How bacteria invade: U of T research sheds light on age-old mystery
They’re small, unassuming – and potentially deadly. And while most bacteria are rendered harmless by the body’s defense mechanisms, to date there has been very little understanding of exactly how bacteria are able to navigate the blood stream to invade organs, where they can cause massive damage and in some cases, death. But in a study published in the journal Cell Reports this week, scientists at the University of Toronto have used a new live-imaging system to shed new light on this ancient mystery. To their surprise, the researchers found that bacteria utilize the same strategies for invasion that the body’s immune cells use for defense.
The team focused its study on the bacterium B. burgdorferi, known to cause Lyme disease which can invade joints, brain, heart and other tissues. This bacteria is part of the spirochete family of bacteria associated with diseases such as relapsing fever, leptospirosis, and periodontal disease – a major cause of human disease worldwide.
To uncover the secrets behind this bacteria’s massive success, the team developed novel imaging analysis methods to capture and study thousands of films of the individual bacterium in flow chambers and blood vessels.
“It’s always been hard to understand why spirochete bacteria are so highly invasive,” explained Tara Moriarty, assistant professor at the Faculty of Dentistry and the Department of Laboratory Medicine and Pathobiology, Faculty of Medicine, and senior author of the study.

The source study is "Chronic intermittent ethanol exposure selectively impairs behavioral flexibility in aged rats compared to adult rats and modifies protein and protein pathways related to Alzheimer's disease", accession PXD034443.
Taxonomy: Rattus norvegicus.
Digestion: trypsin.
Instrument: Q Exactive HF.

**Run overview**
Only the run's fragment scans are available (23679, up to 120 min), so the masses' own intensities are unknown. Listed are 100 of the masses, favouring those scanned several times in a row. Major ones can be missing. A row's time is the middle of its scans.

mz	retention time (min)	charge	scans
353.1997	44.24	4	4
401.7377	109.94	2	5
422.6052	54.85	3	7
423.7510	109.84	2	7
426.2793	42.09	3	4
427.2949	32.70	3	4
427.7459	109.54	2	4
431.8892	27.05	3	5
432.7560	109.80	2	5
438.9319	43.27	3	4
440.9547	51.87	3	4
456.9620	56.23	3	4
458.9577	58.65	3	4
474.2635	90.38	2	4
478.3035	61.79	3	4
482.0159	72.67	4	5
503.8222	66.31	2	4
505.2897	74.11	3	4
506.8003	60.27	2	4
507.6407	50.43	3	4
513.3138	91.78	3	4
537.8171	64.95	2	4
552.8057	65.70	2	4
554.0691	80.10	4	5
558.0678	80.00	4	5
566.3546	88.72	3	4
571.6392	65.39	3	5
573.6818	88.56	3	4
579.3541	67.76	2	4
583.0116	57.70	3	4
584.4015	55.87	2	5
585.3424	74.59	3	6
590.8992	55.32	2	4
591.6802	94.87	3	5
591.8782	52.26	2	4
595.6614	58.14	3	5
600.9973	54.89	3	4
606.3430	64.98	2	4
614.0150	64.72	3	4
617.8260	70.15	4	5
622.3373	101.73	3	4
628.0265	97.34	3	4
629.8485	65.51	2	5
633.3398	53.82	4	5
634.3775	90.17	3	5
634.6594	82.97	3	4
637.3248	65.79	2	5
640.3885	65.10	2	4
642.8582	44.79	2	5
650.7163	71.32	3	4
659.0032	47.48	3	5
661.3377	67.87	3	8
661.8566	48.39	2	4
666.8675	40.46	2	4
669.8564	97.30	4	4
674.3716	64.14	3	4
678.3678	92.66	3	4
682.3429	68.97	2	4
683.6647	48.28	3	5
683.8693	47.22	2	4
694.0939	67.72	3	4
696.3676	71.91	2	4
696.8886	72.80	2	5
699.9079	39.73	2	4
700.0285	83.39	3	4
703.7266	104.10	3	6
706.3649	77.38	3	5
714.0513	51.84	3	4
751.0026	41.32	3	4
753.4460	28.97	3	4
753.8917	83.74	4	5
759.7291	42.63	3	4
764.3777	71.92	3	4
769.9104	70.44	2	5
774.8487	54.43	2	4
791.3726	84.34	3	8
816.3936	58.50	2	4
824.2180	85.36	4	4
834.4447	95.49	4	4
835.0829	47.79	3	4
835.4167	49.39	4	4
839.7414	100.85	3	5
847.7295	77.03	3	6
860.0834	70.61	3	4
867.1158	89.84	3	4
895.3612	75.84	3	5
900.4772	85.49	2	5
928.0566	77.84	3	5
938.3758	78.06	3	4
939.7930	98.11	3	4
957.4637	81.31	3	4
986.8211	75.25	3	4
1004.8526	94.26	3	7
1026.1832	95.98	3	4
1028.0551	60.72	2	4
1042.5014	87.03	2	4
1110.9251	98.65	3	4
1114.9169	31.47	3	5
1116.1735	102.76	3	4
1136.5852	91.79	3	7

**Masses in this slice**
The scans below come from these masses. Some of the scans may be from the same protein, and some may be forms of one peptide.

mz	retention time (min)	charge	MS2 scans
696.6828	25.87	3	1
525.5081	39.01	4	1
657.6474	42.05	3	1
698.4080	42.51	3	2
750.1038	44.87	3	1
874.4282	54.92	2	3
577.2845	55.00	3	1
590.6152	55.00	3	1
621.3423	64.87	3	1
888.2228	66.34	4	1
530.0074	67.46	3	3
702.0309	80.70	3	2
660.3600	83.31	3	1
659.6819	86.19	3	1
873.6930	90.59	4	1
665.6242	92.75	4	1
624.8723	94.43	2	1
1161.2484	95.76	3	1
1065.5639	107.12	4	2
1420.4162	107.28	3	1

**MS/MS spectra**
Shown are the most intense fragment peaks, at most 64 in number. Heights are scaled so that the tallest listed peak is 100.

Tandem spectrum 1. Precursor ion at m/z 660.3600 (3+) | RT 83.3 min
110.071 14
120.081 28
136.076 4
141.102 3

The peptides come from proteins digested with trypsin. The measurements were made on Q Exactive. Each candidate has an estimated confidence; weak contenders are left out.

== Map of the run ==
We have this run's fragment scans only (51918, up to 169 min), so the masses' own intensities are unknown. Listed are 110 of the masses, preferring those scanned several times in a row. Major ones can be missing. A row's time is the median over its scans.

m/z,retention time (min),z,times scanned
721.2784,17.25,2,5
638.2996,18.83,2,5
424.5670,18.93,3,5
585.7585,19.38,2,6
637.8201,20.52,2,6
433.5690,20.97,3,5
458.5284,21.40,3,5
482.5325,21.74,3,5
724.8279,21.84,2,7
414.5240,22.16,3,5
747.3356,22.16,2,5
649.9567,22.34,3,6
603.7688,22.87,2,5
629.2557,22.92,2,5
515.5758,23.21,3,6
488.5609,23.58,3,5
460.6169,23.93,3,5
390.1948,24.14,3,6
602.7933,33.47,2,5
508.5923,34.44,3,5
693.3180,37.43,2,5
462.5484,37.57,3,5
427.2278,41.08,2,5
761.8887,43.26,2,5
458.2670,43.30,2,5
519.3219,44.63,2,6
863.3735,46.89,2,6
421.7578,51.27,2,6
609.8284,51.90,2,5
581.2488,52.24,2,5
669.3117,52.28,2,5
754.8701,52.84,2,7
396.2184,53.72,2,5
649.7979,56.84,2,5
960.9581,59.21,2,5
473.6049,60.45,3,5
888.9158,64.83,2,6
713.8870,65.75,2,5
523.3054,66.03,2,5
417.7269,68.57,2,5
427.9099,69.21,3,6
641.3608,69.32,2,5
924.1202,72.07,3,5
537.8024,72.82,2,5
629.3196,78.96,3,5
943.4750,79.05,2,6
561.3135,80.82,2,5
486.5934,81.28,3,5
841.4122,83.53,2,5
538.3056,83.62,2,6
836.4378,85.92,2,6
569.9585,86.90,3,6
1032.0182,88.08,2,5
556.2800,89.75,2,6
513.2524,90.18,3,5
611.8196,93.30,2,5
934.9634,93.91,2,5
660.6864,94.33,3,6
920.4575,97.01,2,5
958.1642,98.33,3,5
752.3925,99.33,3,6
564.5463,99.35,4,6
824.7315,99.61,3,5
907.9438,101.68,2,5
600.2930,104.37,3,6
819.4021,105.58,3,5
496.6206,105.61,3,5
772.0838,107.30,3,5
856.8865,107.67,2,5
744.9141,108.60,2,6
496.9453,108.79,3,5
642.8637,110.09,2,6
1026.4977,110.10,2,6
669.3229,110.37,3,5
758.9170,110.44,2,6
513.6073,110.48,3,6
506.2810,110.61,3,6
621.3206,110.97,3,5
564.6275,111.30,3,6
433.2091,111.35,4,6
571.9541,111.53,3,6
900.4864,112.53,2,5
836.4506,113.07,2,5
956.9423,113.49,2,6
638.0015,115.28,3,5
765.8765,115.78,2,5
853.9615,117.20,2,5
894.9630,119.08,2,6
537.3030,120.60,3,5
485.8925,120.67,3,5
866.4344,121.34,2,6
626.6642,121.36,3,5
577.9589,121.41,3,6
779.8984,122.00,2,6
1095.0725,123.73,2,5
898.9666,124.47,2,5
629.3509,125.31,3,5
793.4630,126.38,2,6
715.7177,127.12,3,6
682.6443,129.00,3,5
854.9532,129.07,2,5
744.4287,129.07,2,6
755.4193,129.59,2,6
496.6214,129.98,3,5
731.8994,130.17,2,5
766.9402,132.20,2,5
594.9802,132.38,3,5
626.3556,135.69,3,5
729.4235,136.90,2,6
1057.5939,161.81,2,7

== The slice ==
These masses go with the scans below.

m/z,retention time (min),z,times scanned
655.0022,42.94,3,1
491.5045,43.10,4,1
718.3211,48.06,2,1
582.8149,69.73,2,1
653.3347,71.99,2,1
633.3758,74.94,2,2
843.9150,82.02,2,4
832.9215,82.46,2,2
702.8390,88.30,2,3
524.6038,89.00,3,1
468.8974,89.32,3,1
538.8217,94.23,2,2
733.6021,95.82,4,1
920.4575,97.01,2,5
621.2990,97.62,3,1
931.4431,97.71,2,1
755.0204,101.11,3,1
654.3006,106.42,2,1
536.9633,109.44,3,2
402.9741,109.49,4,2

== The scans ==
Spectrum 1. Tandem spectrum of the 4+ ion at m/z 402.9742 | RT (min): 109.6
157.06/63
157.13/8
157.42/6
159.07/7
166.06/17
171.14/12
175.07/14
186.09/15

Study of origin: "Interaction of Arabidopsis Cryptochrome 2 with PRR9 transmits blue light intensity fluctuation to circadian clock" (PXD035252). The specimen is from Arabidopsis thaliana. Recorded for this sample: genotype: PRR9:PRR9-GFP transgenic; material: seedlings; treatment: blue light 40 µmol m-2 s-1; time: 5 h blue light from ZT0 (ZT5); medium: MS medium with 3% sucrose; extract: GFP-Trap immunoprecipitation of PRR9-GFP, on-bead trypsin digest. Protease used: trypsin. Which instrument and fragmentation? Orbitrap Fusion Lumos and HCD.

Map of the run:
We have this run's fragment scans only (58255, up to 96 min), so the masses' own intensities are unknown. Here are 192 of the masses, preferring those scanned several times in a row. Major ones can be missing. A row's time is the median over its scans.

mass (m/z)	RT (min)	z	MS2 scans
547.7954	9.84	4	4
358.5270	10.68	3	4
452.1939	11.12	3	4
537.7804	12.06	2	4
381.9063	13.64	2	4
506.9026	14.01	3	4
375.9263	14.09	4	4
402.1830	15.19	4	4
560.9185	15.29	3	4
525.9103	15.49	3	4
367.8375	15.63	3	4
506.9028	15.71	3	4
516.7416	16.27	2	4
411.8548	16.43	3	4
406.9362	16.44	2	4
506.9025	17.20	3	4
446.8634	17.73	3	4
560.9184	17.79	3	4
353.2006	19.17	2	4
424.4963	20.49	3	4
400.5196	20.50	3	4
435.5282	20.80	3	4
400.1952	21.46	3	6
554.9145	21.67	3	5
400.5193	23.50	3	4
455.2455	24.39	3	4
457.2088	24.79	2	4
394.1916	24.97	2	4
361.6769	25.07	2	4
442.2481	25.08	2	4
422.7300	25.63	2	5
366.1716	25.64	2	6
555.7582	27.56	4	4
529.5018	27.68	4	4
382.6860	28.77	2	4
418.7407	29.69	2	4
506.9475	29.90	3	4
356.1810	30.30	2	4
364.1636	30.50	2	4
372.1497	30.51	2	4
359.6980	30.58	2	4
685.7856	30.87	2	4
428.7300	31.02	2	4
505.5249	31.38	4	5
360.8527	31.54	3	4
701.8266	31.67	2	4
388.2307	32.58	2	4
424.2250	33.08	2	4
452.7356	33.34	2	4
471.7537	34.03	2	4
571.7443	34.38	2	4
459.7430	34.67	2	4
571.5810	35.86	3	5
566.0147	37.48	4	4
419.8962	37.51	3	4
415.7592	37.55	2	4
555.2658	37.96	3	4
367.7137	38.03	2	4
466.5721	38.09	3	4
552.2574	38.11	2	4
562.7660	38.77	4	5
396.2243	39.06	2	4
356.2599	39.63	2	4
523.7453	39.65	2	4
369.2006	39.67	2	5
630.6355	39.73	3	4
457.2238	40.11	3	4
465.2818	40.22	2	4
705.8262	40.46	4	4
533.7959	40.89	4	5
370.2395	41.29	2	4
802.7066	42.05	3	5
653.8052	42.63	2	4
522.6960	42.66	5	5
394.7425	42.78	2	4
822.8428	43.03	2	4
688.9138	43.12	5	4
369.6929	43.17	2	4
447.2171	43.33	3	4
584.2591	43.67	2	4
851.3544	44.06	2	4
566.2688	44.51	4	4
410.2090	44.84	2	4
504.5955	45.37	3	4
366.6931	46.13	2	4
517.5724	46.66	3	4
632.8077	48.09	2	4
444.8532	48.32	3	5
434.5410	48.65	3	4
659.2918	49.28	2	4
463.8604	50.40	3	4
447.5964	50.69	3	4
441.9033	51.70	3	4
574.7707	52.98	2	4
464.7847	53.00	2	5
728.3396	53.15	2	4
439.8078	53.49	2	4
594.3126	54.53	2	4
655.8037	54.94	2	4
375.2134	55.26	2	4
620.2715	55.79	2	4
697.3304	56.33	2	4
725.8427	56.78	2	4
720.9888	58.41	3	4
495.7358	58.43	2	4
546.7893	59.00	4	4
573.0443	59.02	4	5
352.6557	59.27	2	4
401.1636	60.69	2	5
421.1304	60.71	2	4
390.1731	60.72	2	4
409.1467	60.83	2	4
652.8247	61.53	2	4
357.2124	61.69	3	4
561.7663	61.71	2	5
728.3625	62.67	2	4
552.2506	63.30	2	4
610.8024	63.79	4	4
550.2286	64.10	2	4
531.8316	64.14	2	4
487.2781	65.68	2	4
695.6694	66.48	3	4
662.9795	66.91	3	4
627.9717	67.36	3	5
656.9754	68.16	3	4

That’s because once bacteria enter the bloodstream – say, from the bite of a tick – they face a great deal of force. Imagine a fast-flowing river: the bloodstream should exert enough force to sweep the bacteria through the circulatory system and into the liver, spleen and lungs, where they would be met by the body’s immune system and eliminated.
But in fact, the bacteria’s catch bonds grow stronger as they encounter more force from blood flow, which makes them particularly good at sticking to blood vessels.
Likening their imaging process to “plucking a single cell out of a haystack,” and filmed in real time, the researchers deduced that individual bacterium use ‘catch bonds’ and ‘tethers’, something like an anchor on a rope, to hook onto the blood vessel’s endothelial cells and slow down. The propeller-like structures which help bacteria propel forward appear to allow the bacteria active control of their movements, enabling them to wriggle out of the flowing river of blood and make their way into other parts of the body.
“This is the first time we’ve seen this with any bacterium,” said Moriarty.
But perhaps the most striking feature of the bacteria’s invasion tactics is that they are eerily similar to those of the body’s own immune cells. Different in terms of their shape, size and surface proteins, bacteria and white blood cells nonetheless seem to move about the body using the same catch-tether techniques. “It’s pretty surprising and fascinating that you’d see bacteria [use these methods], too,” Moriarty added.
The study’s first author, Faculty of Dentistry PhD student Rhodaba Ebady, hopes that the study’s novel imaging technique can be used in other in vitro studies. “I’m still pretty amazed at the behaviour of the bacteria when they are interacting with the endothelial cells. They do some very interesting things sometimes,” Ebady said.
“I hope to see this research continue for other bacteria that require vascular dissemination to cause infection [and that] it will lead to finding ways to prevent the dissemination of bacteria,” she added.